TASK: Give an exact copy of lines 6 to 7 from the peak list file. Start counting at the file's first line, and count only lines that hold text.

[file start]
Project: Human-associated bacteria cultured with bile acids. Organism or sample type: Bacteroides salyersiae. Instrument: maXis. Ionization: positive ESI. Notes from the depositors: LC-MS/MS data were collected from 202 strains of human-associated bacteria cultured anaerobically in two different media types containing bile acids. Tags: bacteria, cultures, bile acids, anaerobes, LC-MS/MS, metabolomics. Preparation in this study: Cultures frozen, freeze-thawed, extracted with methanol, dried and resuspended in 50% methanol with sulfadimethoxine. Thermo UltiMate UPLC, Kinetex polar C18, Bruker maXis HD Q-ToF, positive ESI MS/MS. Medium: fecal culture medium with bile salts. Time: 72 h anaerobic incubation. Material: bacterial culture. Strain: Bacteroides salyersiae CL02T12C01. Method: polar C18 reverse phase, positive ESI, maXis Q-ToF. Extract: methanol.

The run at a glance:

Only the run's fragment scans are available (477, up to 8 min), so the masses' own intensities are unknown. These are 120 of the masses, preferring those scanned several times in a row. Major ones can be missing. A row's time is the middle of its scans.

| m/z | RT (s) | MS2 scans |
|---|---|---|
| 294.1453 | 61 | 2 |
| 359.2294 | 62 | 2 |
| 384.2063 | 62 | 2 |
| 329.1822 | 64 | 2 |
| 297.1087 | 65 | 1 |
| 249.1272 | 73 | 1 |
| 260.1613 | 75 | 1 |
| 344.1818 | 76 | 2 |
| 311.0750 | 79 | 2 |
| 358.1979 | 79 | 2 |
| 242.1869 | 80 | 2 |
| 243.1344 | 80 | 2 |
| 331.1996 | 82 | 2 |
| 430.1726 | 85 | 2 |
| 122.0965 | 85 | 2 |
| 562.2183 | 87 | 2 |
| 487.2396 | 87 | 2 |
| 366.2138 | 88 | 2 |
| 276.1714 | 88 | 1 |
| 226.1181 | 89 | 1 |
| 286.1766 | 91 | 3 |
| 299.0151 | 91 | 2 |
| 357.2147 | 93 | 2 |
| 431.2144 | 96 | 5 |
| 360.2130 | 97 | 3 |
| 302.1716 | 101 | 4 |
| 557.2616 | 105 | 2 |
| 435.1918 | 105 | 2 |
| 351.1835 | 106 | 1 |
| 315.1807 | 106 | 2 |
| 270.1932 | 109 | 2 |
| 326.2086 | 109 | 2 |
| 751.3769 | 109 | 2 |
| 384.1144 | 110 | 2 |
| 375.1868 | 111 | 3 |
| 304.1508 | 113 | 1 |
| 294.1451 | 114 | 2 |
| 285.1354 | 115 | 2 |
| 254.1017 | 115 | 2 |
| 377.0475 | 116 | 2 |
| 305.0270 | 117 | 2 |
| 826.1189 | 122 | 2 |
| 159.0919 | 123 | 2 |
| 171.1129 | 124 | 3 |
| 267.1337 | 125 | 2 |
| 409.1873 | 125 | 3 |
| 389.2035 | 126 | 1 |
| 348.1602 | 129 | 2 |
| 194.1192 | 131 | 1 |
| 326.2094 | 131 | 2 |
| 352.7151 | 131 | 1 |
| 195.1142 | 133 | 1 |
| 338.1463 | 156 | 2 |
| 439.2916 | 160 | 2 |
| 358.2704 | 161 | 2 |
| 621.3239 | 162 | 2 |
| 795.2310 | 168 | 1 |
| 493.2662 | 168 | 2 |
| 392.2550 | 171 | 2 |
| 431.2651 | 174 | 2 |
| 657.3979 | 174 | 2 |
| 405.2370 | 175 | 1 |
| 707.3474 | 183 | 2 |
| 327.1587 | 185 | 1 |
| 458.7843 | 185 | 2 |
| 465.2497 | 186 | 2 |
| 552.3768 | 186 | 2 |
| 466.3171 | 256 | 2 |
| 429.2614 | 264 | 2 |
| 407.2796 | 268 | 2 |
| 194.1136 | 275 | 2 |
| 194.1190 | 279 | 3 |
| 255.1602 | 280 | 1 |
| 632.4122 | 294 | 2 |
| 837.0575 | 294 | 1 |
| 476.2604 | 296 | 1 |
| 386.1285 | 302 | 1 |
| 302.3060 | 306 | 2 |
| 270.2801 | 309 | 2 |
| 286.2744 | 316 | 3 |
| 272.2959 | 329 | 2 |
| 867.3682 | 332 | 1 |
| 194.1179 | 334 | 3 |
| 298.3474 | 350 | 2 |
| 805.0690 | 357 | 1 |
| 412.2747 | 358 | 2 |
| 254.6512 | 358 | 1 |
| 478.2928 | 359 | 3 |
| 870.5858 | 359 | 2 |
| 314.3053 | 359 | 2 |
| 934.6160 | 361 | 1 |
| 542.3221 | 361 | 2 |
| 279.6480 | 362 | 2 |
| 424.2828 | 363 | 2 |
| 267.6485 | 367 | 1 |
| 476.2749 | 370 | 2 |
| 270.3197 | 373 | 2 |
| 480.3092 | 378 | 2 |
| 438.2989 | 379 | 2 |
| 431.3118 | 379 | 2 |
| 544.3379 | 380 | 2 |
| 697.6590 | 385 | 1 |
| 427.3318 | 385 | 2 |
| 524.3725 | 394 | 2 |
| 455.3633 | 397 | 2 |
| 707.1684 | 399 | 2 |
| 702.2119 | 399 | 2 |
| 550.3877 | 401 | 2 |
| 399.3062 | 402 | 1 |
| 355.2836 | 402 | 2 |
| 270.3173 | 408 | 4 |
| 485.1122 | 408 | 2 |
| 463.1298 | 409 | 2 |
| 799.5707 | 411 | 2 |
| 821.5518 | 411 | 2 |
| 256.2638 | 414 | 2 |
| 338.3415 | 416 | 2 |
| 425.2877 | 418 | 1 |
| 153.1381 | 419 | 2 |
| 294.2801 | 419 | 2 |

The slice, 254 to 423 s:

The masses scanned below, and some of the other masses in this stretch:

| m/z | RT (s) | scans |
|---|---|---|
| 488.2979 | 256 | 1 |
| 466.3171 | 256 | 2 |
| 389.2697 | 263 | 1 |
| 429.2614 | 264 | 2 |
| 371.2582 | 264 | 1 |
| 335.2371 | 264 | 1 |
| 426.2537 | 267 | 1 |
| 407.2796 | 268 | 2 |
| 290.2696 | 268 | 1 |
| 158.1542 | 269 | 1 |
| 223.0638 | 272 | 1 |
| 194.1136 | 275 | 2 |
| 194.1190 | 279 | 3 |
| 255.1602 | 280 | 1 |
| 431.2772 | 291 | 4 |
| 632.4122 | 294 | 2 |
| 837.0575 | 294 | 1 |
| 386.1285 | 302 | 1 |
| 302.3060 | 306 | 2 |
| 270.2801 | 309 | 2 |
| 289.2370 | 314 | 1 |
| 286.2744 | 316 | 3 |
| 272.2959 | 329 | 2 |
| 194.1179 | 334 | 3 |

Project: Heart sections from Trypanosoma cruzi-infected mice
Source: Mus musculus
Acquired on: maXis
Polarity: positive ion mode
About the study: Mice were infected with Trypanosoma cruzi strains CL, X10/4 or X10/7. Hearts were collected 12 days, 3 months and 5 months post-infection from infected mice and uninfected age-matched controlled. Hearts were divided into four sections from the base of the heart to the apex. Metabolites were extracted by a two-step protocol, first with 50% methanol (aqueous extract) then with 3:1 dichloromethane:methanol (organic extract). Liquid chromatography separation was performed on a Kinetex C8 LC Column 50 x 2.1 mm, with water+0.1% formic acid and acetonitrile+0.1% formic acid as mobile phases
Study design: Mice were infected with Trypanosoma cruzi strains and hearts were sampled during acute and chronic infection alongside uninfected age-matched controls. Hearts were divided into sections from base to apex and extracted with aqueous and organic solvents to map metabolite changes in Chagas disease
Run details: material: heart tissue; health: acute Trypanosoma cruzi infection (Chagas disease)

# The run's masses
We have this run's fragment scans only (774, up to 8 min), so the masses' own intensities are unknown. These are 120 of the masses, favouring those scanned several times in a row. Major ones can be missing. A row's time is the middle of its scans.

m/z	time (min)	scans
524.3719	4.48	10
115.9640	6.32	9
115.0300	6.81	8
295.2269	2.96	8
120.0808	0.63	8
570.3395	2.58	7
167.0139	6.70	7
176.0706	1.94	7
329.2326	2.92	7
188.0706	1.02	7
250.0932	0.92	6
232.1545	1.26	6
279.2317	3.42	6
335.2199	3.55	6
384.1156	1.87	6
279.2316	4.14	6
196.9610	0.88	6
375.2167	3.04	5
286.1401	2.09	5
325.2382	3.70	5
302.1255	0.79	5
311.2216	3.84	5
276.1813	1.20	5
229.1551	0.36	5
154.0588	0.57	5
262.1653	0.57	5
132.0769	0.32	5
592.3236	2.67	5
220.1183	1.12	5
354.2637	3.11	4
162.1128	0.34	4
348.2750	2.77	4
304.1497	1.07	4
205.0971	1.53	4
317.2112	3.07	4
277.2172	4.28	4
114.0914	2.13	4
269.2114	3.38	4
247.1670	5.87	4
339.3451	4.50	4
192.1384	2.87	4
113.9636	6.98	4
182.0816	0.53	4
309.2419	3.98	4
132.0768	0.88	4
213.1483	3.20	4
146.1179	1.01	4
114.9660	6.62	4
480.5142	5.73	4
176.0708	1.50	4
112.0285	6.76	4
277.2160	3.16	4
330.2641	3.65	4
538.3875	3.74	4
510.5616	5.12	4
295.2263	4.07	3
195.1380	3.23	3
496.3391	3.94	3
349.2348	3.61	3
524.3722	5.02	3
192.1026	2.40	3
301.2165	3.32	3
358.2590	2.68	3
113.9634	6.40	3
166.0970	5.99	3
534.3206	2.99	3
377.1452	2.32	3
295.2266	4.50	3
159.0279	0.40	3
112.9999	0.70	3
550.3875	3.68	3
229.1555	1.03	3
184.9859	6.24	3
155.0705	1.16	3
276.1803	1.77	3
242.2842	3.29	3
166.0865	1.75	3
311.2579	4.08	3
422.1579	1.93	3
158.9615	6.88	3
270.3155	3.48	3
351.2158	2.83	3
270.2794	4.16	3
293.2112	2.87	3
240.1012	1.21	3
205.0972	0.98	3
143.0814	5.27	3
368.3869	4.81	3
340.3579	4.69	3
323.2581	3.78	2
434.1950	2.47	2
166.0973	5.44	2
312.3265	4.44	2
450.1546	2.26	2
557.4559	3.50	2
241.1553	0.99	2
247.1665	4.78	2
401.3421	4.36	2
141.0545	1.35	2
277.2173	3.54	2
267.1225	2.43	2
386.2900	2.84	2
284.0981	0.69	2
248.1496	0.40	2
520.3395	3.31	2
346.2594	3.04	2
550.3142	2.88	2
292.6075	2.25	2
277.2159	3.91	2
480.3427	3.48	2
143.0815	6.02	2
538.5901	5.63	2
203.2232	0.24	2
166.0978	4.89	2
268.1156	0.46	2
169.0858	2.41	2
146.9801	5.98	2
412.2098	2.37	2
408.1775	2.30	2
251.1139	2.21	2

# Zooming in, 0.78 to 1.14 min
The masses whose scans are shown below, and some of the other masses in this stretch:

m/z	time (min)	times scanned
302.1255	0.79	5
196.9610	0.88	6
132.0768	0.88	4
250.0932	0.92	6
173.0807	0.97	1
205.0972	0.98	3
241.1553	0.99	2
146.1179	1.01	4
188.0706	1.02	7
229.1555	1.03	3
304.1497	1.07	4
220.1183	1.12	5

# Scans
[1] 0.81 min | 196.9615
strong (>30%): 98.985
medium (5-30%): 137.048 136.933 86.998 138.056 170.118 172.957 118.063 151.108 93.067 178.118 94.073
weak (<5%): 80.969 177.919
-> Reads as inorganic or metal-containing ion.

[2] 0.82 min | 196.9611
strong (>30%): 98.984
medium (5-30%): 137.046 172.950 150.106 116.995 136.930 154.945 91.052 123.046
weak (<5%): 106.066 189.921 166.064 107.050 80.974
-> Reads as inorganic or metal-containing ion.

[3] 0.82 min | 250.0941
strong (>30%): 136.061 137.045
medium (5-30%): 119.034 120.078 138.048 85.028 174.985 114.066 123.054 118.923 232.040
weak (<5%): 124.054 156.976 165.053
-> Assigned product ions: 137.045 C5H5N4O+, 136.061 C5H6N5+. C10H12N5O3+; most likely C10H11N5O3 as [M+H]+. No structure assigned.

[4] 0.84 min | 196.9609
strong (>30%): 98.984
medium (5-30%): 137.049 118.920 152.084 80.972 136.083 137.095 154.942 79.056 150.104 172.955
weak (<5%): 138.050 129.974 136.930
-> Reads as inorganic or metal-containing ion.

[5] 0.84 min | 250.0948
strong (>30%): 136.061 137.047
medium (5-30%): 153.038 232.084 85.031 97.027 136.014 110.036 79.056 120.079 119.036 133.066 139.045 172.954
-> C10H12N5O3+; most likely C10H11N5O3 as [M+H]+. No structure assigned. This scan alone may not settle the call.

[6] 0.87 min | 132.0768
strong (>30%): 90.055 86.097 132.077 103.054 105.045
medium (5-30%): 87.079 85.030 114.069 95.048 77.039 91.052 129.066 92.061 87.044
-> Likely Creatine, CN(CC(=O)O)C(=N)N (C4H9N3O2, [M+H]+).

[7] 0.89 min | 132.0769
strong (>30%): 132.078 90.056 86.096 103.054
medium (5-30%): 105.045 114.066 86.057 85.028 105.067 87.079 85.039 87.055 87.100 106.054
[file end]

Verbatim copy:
| 294.1453 | 61 | 2 |
| 359.2294 | 62 | 2 |